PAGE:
Engine RPM (Part 1)

Part 1, 2, 3, 4, 5

The measurement of an internal combustion engine speed is expressed in  Rounds Per Minute, so as to say, the number of revolutions of the crankshaft per minute. The RPM can be used for various applications such as with checking/calibrating the RPM dial (if any installed), adding a warning light for preventing engine overrun in race cars, etc.

Most modern internal combustion engine are fitted with sensors from which the RPM is derived. These sensors are mostly magnetic. They are attached to the engine block and they are facing a gear wheel which is mounted on the crankshaft. Below is an illustration of a typical sensor layout where you can see the bright sensing tip at the end of a black plastic cylinder which is attached to the engine block. The signal is sent to the harness and to the ECU through the electric cable.


For each tooth traveling in front of the sensor corresponds a signal. This signal is filtered, shaped and counted by the car Engine Control Unit (ECU). The ECU contains quite sophisticated electronics and a micro-controller which is responsible for the management of the engine. The ECU collects all sorts of information from various sensors such as: engine temperature, ambient air temperature, air flow, amount of oxygen ions in the exhaust (Lambda, or O2 sensor), throttle position, engine RPM, etc. Then the ECU relates these values to built in tables which help defining the optimal timing for the injectors.

RPM sensors are mostly magnetic, but they can be of two types: coils or Hall effect sensors. Coil sensors provide sinusoidal signals (one cycle for each counted tooth) ranging from approx. – 9 to +9V (the peak to peak value depends upon engine speed and the load; the lower the resistance, the lower the peak to peak value), while Hall effect sensors provide a pulsed, shaped signal ranging from 0V to approximately 14V (Sometimes limited to +5V, depending upon the type of car).


Note: Almost all gear wheels miss a tooth. This gap is interpreted as a missing pulse which tells the ECU about the absolute position of the crankshaft. Although other sensors like the  valve position sensors in SOHC/DOHC engines are the primary source for this type of information, the crankshaft sensor may be used for confirmation or as a substitute sensor in case the primary sensor fails. This situation will cause the engine warning light to turn on on the dashboard and switch the ECU to degraded mode of operation. This will give you a chance to get to the next garage at limited speed in order to prevent damage to the engine.

The idea is to pickup the signal from the sensor, without disturbing the ECU. So that a high impedance circuit shall be used for interfacing sensors to Arduino as per the proposed schematics below:


Protection diodes prevent over-voltage and reverse currents from destroying the Arduino board. Only positive signal will pass through the R9, D1, D3 barrier. D2 is responsible for strictly limiting the input voltage to 5V. The signal is then compared to a fixed voltage which is set to approx. 1V by a divider bridge. R11 is biasing the input of the comparator in order t prevent a floating state while no positive signal is generated by the sensor. The output from the comparator is connected to a digital input of Arduino (internally biased to +5V by a 20K built in resistor). The management of this signal shall be covered in a later post.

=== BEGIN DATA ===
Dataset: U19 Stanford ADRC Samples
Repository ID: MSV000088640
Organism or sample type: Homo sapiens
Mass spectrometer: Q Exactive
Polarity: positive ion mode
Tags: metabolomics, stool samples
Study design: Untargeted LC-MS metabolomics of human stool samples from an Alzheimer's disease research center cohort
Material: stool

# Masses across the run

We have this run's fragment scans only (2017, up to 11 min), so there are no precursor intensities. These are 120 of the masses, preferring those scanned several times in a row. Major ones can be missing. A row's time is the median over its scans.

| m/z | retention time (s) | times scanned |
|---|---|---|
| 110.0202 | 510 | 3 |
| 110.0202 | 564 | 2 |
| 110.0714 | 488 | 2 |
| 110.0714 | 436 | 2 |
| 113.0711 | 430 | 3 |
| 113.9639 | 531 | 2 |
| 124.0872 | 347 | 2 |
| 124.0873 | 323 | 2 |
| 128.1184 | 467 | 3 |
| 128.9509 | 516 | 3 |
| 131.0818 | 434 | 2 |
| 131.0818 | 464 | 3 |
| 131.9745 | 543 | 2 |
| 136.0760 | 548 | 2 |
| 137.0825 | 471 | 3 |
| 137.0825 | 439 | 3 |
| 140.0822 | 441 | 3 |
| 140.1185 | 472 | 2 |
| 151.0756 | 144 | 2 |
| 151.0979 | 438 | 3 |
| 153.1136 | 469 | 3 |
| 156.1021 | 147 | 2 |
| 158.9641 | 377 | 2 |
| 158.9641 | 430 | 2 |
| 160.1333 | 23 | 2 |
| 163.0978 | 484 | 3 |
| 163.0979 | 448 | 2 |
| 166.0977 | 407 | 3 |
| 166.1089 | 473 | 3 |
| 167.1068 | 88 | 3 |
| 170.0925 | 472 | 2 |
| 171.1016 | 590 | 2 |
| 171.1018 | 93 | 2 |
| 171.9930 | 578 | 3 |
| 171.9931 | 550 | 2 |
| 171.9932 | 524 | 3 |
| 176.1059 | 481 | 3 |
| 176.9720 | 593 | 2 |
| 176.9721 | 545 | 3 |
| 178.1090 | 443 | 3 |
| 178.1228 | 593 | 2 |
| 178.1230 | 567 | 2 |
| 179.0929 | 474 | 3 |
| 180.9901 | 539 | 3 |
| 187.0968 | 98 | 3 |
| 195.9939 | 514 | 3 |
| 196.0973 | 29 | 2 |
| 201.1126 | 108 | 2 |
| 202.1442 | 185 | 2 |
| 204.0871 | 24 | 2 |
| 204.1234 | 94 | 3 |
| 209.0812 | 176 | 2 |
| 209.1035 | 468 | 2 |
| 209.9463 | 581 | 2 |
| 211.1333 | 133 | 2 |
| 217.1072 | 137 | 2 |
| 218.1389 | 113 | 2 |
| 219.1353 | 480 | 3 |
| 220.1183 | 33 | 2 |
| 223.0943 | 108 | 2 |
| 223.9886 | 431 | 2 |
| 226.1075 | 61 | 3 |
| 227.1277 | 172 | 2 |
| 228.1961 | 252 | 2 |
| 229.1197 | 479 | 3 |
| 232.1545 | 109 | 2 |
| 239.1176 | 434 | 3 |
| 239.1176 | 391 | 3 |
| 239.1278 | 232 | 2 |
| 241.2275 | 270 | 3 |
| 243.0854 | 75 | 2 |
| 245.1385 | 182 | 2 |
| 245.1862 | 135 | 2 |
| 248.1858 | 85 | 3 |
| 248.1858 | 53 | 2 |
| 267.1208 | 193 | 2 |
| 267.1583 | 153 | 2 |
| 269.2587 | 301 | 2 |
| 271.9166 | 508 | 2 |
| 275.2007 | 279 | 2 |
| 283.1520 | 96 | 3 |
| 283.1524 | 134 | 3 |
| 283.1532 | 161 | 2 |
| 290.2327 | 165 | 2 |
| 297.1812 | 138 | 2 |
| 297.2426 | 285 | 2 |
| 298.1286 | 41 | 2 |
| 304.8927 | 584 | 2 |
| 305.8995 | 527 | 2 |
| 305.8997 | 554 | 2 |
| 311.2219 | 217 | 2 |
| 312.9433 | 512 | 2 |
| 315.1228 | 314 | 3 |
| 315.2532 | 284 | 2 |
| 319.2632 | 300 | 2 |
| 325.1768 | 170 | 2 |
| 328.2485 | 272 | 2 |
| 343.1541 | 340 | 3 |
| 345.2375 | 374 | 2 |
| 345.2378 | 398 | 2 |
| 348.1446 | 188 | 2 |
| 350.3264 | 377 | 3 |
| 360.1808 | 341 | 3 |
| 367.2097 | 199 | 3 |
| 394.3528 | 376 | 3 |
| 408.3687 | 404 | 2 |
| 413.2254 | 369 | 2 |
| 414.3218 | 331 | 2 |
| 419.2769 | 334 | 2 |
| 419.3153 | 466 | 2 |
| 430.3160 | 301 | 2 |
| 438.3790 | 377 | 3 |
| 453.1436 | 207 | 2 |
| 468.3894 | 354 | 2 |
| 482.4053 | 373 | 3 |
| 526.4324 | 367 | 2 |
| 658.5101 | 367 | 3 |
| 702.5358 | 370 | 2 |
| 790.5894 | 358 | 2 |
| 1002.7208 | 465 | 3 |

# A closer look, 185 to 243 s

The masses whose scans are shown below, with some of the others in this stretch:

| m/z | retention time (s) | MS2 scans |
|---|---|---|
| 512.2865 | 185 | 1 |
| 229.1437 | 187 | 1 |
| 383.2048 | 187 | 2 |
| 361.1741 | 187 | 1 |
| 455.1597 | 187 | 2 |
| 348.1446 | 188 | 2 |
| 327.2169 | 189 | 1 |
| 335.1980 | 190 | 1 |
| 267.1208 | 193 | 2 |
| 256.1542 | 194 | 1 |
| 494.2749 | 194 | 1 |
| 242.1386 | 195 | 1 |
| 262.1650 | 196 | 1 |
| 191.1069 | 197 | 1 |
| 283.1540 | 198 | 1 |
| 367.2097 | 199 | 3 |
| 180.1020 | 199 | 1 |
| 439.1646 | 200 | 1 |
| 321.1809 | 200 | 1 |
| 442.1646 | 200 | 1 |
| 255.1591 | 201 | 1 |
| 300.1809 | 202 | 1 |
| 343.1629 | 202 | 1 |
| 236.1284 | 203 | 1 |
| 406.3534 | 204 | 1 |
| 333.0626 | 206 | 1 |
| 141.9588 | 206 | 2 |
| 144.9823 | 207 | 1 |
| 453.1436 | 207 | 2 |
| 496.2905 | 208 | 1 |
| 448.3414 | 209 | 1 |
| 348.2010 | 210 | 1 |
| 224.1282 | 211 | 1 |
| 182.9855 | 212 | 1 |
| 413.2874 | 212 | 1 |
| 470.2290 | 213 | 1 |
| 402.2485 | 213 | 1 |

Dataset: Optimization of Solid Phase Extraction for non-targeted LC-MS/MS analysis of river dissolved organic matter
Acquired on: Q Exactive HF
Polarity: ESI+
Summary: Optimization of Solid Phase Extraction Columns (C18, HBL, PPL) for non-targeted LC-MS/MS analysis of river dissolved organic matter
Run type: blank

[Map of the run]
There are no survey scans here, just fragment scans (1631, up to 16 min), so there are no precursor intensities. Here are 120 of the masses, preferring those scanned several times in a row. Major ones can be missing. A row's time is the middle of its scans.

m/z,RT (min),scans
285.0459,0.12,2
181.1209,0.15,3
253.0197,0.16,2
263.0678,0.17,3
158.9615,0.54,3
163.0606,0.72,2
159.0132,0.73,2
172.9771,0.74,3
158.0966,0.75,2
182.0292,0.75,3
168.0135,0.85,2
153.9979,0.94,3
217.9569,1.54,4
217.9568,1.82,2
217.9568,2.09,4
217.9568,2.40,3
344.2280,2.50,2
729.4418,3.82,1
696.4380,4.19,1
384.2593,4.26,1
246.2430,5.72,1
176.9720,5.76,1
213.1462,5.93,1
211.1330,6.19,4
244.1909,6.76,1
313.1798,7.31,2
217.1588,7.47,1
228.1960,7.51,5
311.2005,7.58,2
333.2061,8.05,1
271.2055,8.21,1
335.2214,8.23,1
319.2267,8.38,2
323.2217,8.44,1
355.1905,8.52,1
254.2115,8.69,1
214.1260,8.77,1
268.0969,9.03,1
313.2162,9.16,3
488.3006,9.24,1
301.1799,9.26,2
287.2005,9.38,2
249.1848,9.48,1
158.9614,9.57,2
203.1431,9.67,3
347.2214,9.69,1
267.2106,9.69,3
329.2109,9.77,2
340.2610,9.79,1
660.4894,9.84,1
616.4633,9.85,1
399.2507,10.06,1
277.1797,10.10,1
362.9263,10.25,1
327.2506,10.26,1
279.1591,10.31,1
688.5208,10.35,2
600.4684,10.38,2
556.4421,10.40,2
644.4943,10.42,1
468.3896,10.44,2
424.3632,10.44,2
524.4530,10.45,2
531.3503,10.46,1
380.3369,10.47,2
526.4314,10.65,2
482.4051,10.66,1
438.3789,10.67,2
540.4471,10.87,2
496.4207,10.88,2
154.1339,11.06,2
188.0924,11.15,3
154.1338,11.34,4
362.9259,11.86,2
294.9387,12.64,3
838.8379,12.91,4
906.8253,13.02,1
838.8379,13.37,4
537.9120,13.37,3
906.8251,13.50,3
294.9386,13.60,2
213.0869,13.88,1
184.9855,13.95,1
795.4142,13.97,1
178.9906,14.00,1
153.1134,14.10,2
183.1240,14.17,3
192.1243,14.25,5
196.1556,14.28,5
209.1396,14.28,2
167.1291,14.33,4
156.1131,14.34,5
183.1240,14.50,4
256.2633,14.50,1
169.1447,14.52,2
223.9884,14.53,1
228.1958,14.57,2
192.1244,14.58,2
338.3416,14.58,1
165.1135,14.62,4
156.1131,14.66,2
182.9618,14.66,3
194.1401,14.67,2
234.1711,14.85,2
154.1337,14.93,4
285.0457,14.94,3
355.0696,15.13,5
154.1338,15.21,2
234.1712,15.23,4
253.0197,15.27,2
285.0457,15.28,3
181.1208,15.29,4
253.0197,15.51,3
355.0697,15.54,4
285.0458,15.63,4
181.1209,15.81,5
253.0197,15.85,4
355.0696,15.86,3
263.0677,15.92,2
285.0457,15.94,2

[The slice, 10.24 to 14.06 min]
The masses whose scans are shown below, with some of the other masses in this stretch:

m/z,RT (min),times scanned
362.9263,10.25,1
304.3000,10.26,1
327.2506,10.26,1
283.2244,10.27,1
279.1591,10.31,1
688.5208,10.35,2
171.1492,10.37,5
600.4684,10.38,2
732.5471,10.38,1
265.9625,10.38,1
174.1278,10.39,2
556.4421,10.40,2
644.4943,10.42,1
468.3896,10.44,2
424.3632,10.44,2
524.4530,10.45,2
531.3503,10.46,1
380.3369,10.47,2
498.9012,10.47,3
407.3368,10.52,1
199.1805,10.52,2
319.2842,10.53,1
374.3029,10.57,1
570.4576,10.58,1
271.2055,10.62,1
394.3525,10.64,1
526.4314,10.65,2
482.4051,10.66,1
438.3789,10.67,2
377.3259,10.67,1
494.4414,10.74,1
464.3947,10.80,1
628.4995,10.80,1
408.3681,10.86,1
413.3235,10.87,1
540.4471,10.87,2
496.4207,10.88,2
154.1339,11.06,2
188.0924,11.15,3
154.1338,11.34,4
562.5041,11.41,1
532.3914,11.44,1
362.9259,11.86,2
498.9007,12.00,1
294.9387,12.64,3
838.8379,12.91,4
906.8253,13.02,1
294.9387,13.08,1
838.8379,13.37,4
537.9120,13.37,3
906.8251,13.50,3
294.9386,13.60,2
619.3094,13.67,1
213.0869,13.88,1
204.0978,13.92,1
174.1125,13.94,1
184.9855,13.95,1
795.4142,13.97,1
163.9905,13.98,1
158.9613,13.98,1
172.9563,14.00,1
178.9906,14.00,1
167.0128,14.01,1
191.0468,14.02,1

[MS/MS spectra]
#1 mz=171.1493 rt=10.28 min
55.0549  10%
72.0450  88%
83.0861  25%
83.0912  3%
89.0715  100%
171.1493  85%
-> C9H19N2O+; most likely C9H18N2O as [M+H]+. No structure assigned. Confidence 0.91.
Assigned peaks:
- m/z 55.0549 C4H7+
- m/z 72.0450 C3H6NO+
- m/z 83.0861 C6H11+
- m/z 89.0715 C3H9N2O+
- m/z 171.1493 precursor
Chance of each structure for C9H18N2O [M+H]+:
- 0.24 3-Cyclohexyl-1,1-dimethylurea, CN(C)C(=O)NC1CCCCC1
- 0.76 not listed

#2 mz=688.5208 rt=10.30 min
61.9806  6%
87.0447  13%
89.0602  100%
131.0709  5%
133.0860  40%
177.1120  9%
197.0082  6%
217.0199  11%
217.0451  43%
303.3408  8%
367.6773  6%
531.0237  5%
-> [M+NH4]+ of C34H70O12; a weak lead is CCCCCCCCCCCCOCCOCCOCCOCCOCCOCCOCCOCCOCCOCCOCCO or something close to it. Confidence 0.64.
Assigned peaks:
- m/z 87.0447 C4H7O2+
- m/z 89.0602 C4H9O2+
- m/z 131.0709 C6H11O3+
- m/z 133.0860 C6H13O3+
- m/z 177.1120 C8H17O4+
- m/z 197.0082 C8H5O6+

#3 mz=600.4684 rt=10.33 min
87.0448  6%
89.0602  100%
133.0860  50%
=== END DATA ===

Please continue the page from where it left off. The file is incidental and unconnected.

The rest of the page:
A parallel connexion must be done in order to pick up the signal from the sensor. Check the Service Manual for exact wiring. Best is to build a universal interface board such as this one:


and to insert it in between the sensor connector and the harness connector as shown below


Male and female pin are standard 1.8mm automotive Faston connectors. Care shall be taken to avoid short circuits between the three leads.

Next post on same subject


  1. newspower says:

    Good day
    the correct position D1 and D3?
    Nowhere in the EngineRPM.jpg not issue R8
    When manufactured circuit shorten
    Which direction should be correct diode?
    well thank you

    • Didier says:

      D1 and D3 are in the correct position.
      I cannot see the R8 you are talking about.
      Would you be more explicit if you need efficient assistance.
      If you do not feel confortable with such simple electronics, I suggest that you ask for help from a senior engineer.

  2. newspower says:

    thank you for your response
    Enlist the help of senior engineer

  3. roland_4s says:

    Hello Didier,

    in the text you are refering to R8 , which cannot be find on the wiring drawing.
    I like your solution of your electronic layout to protect the arduino board. Did you ever tried to place an optocoupler to protect the Arduino.

    Thanks Roland

    • Didier says:

      Hi Roland,
      Thanks for your comments. My typo is corrected. As in many posts here, the idea is to address technical problems in a simple way. A pro grade product would definitely feature opto-couplers. Keep in mind that connecting an opto-coupler in a straight manner would draw a significant current which may affect the car ECU (engine computer is you like).
      Best regards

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